The only difference is that it reads a much smaller trigger wheel with fewer teeth due to the size of the camshaft. How to read the position? The camshaft position sensor must be near the cam. Usually, you’ll find it somewhere on the cam cover, either in front of or behind the camshaft or less often somewhere along the camshaft axis. Also, usually, you can find it somewhere on the cam cover, on the back, or front of the camshaft.
Symptoms of a camshaft position failure are usually the same or very similar to those of the crankshaft position sensor, whether it is not starting or the engine is running poorly.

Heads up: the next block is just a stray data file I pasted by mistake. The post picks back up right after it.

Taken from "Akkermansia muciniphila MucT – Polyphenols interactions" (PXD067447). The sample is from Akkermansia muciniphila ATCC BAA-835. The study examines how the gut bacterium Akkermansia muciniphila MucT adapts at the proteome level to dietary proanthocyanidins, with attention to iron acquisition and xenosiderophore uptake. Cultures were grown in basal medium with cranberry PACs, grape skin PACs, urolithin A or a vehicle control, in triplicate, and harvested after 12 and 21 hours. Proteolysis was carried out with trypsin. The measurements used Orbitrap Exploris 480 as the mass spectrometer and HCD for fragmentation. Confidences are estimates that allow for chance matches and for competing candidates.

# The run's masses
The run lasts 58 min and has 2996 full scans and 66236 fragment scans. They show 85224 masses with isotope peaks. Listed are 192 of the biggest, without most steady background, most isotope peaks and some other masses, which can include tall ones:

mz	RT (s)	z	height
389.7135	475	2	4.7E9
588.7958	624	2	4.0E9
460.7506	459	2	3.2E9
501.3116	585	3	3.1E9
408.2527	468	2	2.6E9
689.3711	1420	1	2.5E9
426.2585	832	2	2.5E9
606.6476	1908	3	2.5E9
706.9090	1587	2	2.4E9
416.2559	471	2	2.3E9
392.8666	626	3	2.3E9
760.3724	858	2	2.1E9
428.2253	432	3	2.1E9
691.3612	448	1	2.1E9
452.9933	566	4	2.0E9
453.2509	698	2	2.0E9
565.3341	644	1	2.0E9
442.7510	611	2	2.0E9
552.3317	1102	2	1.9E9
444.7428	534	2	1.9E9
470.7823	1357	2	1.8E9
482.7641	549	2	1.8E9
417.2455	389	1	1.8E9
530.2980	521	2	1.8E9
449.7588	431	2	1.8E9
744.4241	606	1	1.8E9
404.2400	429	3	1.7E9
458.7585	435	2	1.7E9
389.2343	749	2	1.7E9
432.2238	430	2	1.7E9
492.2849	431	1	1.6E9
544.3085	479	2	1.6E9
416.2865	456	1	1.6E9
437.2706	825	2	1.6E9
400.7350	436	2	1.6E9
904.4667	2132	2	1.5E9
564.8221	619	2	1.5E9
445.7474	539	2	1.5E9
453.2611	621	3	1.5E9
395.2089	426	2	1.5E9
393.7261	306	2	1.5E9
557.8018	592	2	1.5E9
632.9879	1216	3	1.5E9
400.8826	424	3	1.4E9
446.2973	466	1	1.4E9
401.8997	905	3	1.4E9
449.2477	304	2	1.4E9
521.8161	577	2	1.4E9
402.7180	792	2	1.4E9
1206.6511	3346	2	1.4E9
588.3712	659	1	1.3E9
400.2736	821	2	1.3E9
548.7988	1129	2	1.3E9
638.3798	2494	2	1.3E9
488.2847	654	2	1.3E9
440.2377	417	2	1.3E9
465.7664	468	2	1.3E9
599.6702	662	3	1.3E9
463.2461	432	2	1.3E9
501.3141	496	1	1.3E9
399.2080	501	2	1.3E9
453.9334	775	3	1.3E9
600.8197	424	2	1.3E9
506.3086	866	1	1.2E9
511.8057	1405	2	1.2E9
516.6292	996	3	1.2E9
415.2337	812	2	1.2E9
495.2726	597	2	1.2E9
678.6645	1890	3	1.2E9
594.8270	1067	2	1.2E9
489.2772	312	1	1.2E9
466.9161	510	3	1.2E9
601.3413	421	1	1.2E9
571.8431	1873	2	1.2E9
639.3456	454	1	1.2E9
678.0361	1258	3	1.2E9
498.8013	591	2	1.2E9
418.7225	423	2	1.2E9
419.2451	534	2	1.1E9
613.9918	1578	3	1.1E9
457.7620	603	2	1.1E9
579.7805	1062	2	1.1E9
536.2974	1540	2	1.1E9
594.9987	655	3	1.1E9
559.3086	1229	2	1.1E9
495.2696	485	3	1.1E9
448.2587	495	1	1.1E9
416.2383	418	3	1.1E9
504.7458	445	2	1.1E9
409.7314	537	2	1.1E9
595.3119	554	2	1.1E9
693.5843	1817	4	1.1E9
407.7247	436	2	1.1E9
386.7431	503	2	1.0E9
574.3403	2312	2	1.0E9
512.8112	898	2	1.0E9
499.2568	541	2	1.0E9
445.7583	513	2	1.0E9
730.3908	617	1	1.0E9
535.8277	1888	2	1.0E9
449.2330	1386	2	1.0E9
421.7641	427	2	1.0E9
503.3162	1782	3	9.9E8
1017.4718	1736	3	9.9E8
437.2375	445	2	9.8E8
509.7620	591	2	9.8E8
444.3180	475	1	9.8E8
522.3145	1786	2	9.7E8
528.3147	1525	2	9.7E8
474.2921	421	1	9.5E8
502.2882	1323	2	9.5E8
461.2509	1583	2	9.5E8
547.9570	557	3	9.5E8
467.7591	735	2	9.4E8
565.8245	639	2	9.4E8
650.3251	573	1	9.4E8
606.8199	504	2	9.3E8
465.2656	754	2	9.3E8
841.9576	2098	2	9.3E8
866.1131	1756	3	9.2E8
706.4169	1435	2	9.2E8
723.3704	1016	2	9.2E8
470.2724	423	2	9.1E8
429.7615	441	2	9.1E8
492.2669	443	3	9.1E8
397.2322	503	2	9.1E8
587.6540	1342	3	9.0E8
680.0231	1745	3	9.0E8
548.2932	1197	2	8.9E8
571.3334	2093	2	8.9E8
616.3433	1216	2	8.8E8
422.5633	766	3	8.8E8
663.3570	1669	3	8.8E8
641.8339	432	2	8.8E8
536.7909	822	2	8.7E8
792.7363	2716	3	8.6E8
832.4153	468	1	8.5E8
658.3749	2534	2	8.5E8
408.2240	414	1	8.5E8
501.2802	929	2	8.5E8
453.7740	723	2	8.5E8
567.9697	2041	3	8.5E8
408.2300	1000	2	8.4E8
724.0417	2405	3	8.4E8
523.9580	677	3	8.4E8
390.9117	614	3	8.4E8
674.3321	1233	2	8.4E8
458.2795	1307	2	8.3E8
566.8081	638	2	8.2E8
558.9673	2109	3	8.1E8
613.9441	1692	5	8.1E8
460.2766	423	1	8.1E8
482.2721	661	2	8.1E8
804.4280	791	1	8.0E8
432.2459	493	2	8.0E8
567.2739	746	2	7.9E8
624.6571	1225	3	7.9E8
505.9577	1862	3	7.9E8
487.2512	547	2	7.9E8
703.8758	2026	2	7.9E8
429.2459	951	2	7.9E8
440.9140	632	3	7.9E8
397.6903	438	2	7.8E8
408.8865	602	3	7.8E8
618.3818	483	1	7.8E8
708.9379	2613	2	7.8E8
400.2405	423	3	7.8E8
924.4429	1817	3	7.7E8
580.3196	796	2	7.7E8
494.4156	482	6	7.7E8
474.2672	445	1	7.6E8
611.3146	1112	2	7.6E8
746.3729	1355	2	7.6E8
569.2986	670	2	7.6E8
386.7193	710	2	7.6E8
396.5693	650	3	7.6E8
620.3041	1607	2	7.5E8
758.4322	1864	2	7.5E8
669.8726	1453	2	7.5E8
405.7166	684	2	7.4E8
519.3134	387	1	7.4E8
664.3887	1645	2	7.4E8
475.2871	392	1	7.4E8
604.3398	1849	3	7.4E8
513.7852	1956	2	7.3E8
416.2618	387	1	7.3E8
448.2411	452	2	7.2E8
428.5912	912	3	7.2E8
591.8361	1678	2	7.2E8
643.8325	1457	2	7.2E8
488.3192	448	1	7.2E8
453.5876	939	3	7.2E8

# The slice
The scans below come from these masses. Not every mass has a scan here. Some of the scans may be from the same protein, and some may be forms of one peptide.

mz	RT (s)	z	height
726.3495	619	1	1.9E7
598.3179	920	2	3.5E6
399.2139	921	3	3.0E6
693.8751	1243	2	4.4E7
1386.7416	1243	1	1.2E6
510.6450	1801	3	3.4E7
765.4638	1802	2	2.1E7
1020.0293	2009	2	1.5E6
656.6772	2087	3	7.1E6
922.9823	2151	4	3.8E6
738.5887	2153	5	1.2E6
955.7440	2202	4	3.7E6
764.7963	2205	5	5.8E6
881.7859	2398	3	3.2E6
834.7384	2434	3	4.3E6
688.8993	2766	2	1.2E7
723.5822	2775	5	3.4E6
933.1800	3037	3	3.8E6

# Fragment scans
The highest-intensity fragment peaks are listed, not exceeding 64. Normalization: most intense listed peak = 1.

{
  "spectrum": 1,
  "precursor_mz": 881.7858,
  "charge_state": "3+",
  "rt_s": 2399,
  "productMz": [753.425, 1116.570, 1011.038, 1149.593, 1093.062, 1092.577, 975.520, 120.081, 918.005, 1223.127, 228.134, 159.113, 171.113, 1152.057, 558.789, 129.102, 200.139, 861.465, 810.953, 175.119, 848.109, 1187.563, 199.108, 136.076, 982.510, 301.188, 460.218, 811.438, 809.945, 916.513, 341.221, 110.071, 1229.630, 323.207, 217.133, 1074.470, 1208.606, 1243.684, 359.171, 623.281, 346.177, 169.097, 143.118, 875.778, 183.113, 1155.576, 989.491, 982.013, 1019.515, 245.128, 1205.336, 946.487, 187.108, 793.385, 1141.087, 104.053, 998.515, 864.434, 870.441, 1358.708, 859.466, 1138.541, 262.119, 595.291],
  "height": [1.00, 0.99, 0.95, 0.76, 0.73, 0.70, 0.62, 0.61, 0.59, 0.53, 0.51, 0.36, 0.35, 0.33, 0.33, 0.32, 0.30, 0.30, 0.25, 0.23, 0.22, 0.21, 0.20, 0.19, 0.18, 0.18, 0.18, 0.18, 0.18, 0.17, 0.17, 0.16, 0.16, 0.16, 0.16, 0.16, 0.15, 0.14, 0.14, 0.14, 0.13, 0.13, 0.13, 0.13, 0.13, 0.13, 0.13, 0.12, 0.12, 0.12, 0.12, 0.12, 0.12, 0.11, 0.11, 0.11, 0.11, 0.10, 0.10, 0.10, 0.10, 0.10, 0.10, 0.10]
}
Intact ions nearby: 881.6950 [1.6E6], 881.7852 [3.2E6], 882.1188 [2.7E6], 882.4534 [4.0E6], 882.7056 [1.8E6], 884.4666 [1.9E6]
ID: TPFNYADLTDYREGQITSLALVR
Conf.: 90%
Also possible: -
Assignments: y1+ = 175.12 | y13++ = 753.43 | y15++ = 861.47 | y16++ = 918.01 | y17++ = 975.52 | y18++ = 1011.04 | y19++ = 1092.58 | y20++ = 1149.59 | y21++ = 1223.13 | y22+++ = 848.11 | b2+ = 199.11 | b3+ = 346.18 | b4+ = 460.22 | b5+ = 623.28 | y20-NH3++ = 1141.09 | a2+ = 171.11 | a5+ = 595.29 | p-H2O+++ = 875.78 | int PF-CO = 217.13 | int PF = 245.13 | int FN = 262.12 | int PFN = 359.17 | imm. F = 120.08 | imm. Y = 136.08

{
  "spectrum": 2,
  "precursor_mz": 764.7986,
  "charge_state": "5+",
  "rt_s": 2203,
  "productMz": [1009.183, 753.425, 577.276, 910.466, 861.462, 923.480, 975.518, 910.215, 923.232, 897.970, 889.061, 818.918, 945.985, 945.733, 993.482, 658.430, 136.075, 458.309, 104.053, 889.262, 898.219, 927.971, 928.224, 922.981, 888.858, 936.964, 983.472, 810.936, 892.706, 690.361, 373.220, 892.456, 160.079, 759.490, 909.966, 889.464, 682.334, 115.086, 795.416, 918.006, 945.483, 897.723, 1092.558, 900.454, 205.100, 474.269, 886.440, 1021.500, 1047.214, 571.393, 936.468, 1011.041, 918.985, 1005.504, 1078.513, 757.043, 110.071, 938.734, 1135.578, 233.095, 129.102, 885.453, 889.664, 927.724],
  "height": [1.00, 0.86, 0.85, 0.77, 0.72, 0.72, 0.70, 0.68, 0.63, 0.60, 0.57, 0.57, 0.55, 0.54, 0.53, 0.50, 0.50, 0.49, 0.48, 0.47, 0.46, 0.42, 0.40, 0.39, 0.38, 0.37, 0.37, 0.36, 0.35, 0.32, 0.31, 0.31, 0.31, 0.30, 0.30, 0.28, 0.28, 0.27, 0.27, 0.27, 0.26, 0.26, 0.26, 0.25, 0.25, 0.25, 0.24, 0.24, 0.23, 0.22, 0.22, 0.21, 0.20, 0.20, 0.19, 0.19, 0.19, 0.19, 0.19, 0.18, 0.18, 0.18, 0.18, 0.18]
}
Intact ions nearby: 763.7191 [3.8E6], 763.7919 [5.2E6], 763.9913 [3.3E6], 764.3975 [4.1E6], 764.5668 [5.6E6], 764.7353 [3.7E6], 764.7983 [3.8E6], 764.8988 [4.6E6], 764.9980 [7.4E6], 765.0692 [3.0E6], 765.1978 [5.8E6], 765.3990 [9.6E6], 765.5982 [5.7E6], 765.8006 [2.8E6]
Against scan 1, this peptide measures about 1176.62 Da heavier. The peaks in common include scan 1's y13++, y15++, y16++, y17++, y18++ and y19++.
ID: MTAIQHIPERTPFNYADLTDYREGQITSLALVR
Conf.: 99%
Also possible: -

Throttle Position Sensor
The throttle position sensor measures the position of the throttle plate. When you operate the throttle pedal, you operate the throttle plate, which is typically located at the intake manifold entrance. When you do, the throttle plate fully opens, allowing maximum air into the engine for maximum acceleration.
By knowing the position of the throttle plate, the ECU can determine the load placed on the engine. Thus can vary the timing of injection and ignition accordingly. The throttle position sensor works by relying on a variable resistor.
A variable resistor is an electrical component that changes its electrical resistance output based on its position. It contains movable parts, and different positions of these movable parts will have different resistance outputs.